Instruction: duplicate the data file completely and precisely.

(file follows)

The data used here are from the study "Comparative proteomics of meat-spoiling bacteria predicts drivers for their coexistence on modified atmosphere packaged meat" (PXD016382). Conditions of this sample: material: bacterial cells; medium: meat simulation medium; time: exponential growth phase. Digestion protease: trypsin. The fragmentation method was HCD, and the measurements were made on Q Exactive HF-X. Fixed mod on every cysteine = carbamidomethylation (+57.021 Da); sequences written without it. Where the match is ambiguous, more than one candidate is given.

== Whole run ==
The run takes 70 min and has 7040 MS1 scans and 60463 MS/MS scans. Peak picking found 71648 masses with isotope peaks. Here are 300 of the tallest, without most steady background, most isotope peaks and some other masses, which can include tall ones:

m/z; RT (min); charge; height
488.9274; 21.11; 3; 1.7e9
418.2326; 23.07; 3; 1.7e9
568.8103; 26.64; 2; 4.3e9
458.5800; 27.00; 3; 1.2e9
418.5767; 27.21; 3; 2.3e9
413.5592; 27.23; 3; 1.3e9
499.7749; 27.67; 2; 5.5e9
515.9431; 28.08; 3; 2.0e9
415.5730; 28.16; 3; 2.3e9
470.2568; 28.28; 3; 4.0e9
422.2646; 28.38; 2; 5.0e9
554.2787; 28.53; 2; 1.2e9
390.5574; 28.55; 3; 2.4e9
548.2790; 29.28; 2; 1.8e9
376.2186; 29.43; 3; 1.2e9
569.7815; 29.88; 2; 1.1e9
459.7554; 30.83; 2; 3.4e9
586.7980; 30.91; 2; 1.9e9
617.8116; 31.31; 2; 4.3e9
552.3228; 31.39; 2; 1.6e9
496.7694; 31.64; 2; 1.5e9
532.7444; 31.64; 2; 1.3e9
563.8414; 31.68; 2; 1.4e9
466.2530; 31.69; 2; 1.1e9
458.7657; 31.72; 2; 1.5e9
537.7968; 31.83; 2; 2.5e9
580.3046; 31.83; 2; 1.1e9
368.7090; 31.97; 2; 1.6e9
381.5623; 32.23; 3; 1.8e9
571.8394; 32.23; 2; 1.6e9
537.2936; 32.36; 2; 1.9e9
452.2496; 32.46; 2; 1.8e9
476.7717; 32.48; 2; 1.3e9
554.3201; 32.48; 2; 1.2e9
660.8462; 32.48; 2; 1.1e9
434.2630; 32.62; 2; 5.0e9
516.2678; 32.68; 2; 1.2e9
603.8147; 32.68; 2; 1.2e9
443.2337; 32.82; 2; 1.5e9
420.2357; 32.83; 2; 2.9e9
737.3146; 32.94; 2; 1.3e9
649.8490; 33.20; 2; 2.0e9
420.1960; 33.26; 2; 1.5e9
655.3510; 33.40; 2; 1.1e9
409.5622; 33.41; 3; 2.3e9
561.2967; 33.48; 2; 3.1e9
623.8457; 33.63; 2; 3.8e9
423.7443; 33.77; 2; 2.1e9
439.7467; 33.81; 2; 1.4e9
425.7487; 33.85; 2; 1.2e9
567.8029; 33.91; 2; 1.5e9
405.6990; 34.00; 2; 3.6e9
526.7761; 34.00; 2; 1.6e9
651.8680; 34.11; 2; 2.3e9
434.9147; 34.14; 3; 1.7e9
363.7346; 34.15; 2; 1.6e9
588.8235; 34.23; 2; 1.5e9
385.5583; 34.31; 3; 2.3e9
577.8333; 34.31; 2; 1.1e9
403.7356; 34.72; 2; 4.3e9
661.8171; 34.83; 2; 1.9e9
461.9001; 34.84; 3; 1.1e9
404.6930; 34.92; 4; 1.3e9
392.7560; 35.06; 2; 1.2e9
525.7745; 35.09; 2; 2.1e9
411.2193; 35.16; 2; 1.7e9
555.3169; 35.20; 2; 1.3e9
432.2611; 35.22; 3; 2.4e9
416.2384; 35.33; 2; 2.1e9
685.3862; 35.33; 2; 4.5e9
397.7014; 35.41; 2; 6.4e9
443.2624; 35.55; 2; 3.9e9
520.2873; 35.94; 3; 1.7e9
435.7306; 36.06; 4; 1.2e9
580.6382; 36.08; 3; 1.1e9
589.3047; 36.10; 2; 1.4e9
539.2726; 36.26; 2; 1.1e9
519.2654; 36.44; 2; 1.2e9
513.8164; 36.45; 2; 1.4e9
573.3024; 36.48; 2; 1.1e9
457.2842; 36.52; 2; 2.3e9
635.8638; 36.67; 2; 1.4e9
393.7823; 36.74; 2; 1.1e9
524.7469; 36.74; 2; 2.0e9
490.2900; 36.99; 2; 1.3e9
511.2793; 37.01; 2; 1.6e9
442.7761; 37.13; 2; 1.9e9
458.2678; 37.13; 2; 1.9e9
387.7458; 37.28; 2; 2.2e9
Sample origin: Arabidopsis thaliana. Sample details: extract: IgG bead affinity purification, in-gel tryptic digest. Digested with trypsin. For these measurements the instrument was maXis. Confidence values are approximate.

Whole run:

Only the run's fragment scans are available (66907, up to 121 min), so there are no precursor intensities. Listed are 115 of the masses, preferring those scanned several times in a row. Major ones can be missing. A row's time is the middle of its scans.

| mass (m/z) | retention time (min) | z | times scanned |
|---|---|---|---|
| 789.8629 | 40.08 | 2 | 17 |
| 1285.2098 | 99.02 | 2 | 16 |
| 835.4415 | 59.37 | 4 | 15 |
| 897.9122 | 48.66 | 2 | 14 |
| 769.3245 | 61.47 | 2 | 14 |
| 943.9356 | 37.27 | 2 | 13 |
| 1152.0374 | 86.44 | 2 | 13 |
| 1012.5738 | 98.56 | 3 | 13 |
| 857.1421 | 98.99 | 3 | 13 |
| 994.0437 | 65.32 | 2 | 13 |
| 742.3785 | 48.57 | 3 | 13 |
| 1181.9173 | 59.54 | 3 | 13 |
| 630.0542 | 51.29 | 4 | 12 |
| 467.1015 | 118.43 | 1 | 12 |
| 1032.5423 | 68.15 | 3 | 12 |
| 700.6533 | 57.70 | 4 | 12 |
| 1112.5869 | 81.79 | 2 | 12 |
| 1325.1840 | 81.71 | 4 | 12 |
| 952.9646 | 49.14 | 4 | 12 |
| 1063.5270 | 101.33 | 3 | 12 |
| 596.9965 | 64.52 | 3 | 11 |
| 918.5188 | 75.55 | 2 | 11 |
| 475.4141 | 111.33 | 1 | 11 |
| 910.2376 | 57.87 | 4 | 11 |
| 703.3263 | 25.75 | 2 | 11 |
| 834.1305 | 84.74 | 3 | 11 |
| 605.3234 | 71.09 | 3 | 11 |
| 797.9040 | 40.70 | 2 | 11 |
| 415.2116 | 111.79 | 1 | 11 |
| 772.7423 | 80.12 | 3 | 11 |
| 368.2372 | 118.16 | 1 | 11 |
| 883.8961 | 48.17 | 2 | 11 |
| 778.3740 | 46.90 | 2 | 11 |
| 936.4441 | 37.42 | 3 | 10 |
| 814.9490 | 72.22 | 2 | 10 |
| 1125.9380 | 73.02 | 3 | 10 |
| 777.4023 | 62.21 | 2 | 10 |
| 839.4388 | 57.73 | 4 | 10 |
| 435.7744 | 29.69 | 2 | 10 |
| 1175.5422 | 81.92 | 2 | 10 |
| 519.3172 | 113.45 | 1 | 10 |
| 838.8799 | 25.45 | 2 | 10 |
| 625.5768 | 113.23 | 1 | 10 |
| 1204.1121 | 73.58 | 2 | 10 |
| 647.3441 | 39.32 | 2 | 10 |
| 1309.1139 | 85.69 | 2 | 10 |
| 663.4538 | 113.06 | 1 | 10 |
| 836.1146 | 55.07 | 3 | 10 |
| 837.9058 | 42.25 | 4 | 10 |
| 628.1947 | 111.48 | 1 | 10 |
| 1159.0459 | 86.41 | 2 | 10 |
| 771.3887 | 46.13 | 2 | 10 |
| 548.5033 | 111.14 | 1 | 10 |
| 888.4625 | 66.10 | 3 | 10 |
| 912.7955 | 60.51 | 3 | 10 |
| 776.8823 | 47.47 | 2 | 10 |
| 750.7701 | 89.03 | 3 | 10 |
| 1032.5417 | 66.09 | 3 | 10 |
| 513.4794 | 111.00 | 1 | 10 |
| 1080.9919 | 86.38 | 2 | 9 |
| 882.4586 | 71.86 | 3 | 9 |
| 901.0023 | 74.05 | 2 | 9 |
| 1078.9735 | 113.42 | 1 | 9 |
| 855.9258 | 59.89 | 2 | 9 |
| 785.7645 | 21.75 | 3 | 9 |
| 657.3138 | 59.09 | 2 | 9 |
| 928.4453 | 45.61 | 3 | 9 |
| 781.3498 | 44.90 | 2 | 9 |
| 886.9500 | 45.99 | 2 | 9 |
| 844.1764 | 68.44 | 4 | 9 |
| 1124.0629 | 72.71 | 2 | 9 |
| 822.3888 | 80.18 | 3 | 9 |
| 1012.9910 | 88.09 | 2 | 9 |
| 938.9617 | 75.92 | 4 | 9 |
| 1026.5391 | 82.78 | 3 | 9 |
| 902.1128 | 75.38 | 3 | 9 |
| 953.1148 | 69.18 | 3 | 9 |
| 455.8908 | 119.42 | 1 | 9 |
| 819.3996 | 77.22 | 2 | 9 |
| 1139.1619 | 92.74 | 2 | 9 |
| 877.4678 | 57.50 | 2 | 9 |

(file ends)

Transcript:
The data used here are from the study "Comparative proteomics of meat-spoiling bacteria predicts drivers for their coexistence on modified atmosphere packaged meat" (PXD016382). Conditions of this sample: material: bacterial cells; medium: meat simulation medium; time: exponential growth phase. Digestion protease: trypsin. The fragmentation method was HCD, and the measurements were made on Q Exactive HF-X. Fixed mod on every cysteine = carbamidomethylation (+57.021 Da); sequences written without it. Where the match is ambiguous, more than one candidate is given.

== Whole run ==
The run takes 70 min and has 7040 MS1 scans and 60463 MS/MS scans. Peak picking found 71648 masses with isotope peaks. Here are 300 of the tallest, without most steady background, most isotope peaks and some other masses, which can include tall ones:

m/z; RT (min); charge; height
488.9274; 21.11; 3; 1.7e9
418.2326; 23.07; 3; 1.7e9
568.8103; 26.64; 2; 4.3e9
458.5800; 27.00; 3; 1.2e9
418.5767; 27.21; 3; 2.3e9
413.5592; 27.23; 3; 1.3e9
499.7749; 27.67; 2; 5.5e9
515.9431; 28.08; 3; 2.0e9
415.5730; 28.16; 3; 2.3e9
470.2568; 28.28; 3; 4.0e9
422.2646; 28.38; 2; 5.0e9
554.2787; 28.53; 2; 1.2e9
390.5574; 28.55; 3; 2.4e9
548.2790; 29.28; 2; 1.8e9
376.2186; 29.43; 3; 1.2e9
569.7815; 29.88; 2; 1.1e9
459.7554; 30.83; 2; 3.4e9
586.7980; 30.91; 2; 1.9e9
617.8116; 31.31; 2; 4.3e9
552.3228; 31.39; 2; 1.6e9
496.7694; 31.64; 2; 1.5e9
532.7444; 31.64; 2; 1.3e9
563.8414; 31.68; 2; 1.4e9
466.2530; 31.69; 2; 1.1e9
458.7657; 31.72; 2; 1.5e9
537.7968; 31.83; 2; 2.5e9
580.3046; 31.83; 2; 1.1e9
368.7090; 31.97; 2; 1.6e9
381.5623; 32.23; 3; 1.8e9
571.8394; 32.23; 2; 1.6e9
537.2936; 32.36; 2; 1.9e9
452.2496; 32.46; 2; 1.8e9
476.7717; 32.48; 2; 1.3e9
554.3201; 32.48; 2; 1.2e9
660.8462; 32.48; 2; 1.1e9
434.2630; 32.62; 2; 5.0e9
516.2678; 32.68; 2; 1.2e9
603.8147; 32.68; 2; 1.2e9
443.2337; 32.82; 2; 1.5e9
420.2357; 32.83; 2; 2.9e9
737.3146; 32.94; 2; 1.3e9
649.8490; 33.20; 2; 2.0e9
420.1960; 33.26; 2; 1.5e9
655.3510; 33.40; 2; 1.1e9
409.5622; 33.41; 3; 2.3e9
561.2967; 33.48; 2; 3.1e9
623.8457; 33.63; 2; 3.8e9
423.7443; 33.77; 2; 2.1e9
439.7467; 33.81; 2; 1.4e9
425.7487; 33.85; 2; 1.2e9
567.8029; 33.91; 2; 1.5e9
405.6990; 34.00; 2; 3.6e9
526.7761; 34.00; 2; 1.6e9
651.8680; 34.11; 2; 2.3e9
434.9147; 34.14; 3; 1.7e9
363.7346; 34.15; 2; 1.6e9
588.8235; 34.23; 2; 1.5e9
385.5583; 34.31; 3; 2.3e9
577.8333; 34.31; 2; 1.1e9
403.7356; 34.72; 2; 4.3e9
661.8171; 34.83; 2; 1.9e9
461.9001; 34.84; 3; 1.1e9
404.6930; 34.92; 4; 1.3e9
392.7560; 35.06; 2; 1.2e9
525.7745; 35.09; 2; 2.1e9
411.2193; 35.16; 2; 1.7e9
555.3169; 35.20; 2; 1.3e9
432.2611; 35.22; 3; 2.4e9
416.2384; 35.33; 2; 2.1e9
685.3862; 35.33; 2; 4.5e9
397.7014; 35.41; 2; 6.4e9
443.2624; 35.55; 2; 3.9e9
520.2873; 35.94; 3; 1.7e9
435.7306; 36.06; 4; 1.2e9
580.6382; 36.08; 3; 1.1e9
589.3047; 36.10; 2; 1.4e9
539.2726; 36.26; 2; 1.1e9
519.2654; 36.44; 2; 1.2e9
513.8164; 36.45; 2; 1.4e9
573.3024; 36.48; 2; 1.1e9
457.2842; 36.52; 2; 2.3e9
635.8638; 36.67; 2; 1.4e9
393.7823; 36.74; 2; 1.1e9
524.7469; 36.74; 2; 2.0e9
490.2900; 36.99; 2; 1.3e9
511.2793; 37.01; 2; 1.6e9
442.7761; 37.13; 2; 1.9e9
458.2678; 37.13; 2; 1.9e9
387.7458; 37.28; 2; 2.2e9
Sample origin: Arabidopsis thaliana. Sample details: extract: IgG bead affinity purification, in-gel tryptic digest. Digested with trypsin. For these measurements the instrument was maXis. Confidence values are approximate.

Whole run:

Only the run's fragment scans are available (66907, up to 121 min), so there are no precursor intensities. Listed are 115 of the masses, preferring those scanned several times in a row. Major ones can be missing. A row's time is the middle of its scans.

| mass (m/z) | retention time (min) | z | times scanned |
|---|---|---|---|
| 789.8629 | 40.08 | 2 | 17 |
| 1285.2098 | 99.02 | 2 | 16 |
| 835.4415 | 59.37 | 4 | 15 |
| 897.9122 | 48.66 | 2 | 14 |
| 769.3245 | 61.47 | 2 | 14 |
| 943.9356 | 37.27 | 2 | 13 |
| 1152.0374 | 86.44 | 2 | 13 |
| 1012.5738 | 98.56 | 3 | 13 |
| 857.1421 | 98.99 | 3 | 13 |
| 994.0437 | 65.32 | 2 | 13 |
| 742.3785 | 48.57 | 3 | 13 |
| 1181.9173 | 59.54 | 3 | 13 |
| 630.0542 | 51.29 | 4 | 12 |
| 467.1015 | 118.43 | 1 | 12 |
| 1032.5423 | 68.15 | 3 | 12 |
| 700.6533 | 57.70 | 4 | 12 |
| 1112.5869 | 81.79 | 2 | 12 |
| 1325.1840 | 81.71 | 4 | 12 |
| 952.9646 | 49.14 | 4 | 12 |
| 1063.5270 | 101.33 | 3 | 12 |
| 596.9965 | 64.52 | 3 | 11 |
| 918.5188 | 75.55 | 2 | 11 |
| 475.4141 | 111.33 | 1 | 11 |
| 910.2376 | 57.87 | 4 | 11 |
| 703.3263 | 25.75 | 2 | 11 |
| 834.1305 | 84.74 | 3 | 11 |
| 605.3234 | 71.09 | 3 | 11 |
| 797.9040 | 40.70 | 2 | 11 |
| 415.2116 | 111.79 | 1 | 11 |
| 772.7423 | 80.12 | 3 | 11 |
| 368.2372 | 118.16 | 1 | 11 |
| 883.8961 | 48.17 | 2 | 11 |
| 778.3740 | 46.90 | 2 | 11 |
| 936.4441 | 37.42 | 3 | 10 |
| 814.9490 | 72.22 | 2 | 10 |
| 1125.9380 | 73.02 | 3 | 10 |
| 777.4023 | 62.21 | 2 | 10 |
| 839.4388 | 57.73 | 4 | 10 |
| 435.7744 | 29.69 | 2 | 10 |
| 1175.5422 | 81.92 | 2 | 10 |
| 519.3172 | 113.45 | 1 | 10 |
| 838.8799 | 25.45 | 2 | 10 |
| 625.5768 | 113.23 | 1 | 10 |
| 1204.1121 | 73.58 | 2 | 10 |
| 647.3441 | 39.32 | 2 | 10 |
| 1309.1139 | 85.69 | 2 | 10 |
| 663.4538 | 113.06 | 1 | 10 |
| 836.1146 | 55.07 | 3 | 10 |
| 837.9058 | 42.25 | 4 | 10 |
| 628.1947 | 111.48 | 1 | 10 |
| 1159.0459 | 86.41 | 2 | 10 |
| 771.3887 | 46.13 | 2 | 10 |
| 548.5033 | 111.14 | 1 | 10 |
| 888.4625 | 66.10 | 3 | 10 |
| 912.7955 | 60.51 | 3 | 10 |
| 776.8823 | 47.47 | 2 | 10 |
| 750.7701 | 89.03 | 3 | 10 |
| 1032.5417 | 66.09 | 3 | 10 |
| 513.4794 | 111.00 | 1 | 10 |
| 1080.9919 | 86.38 | 2 | 9 |
| 882.4586 | 71.86 | 3 | 9 |
| 901.0023 | 74.05 | 2 | 9 |
| 1078.9735 | 113.42 | 1 | 9 |
| 855.9258 | 59.89 | 2 | 9 |
| 785.7645 | 21.75 | 3 | 9 |
| 657.3138 | 59.09 | 2 | 9 |
| 928.4453 | 45.61 | 3 | 9 |
| 781.3498 | 44.90 | 2 | 9 |
| 886.9500 | 45.99 | 2 | 9 |
| 844.1764 | 68.44 | 4 | 9 |
| 1124.0629 | 72.71 | 2 | 9 |
| 822.3888 | 80.18 | 3 | 9 |
| 1012.9910 | 88.09 | 2 | 9 |
| 938.9617 | 75.92 | 4 | 9 |
| 1026.5391 | 82.78 | 3 | 9 |
| 902.1128 | 75.38 | 3 | 9 |
| 953.1148 | 69.18 | 3 | 9 |
| 455.8908 | 119.42 | 1 | 9 |
| 819.3996 | 77.22 | 2 | 9 |
| 1139.1619 | 92.74 | 2 | 9 |
| 877.4678 | 57.50 | 2 | 9 |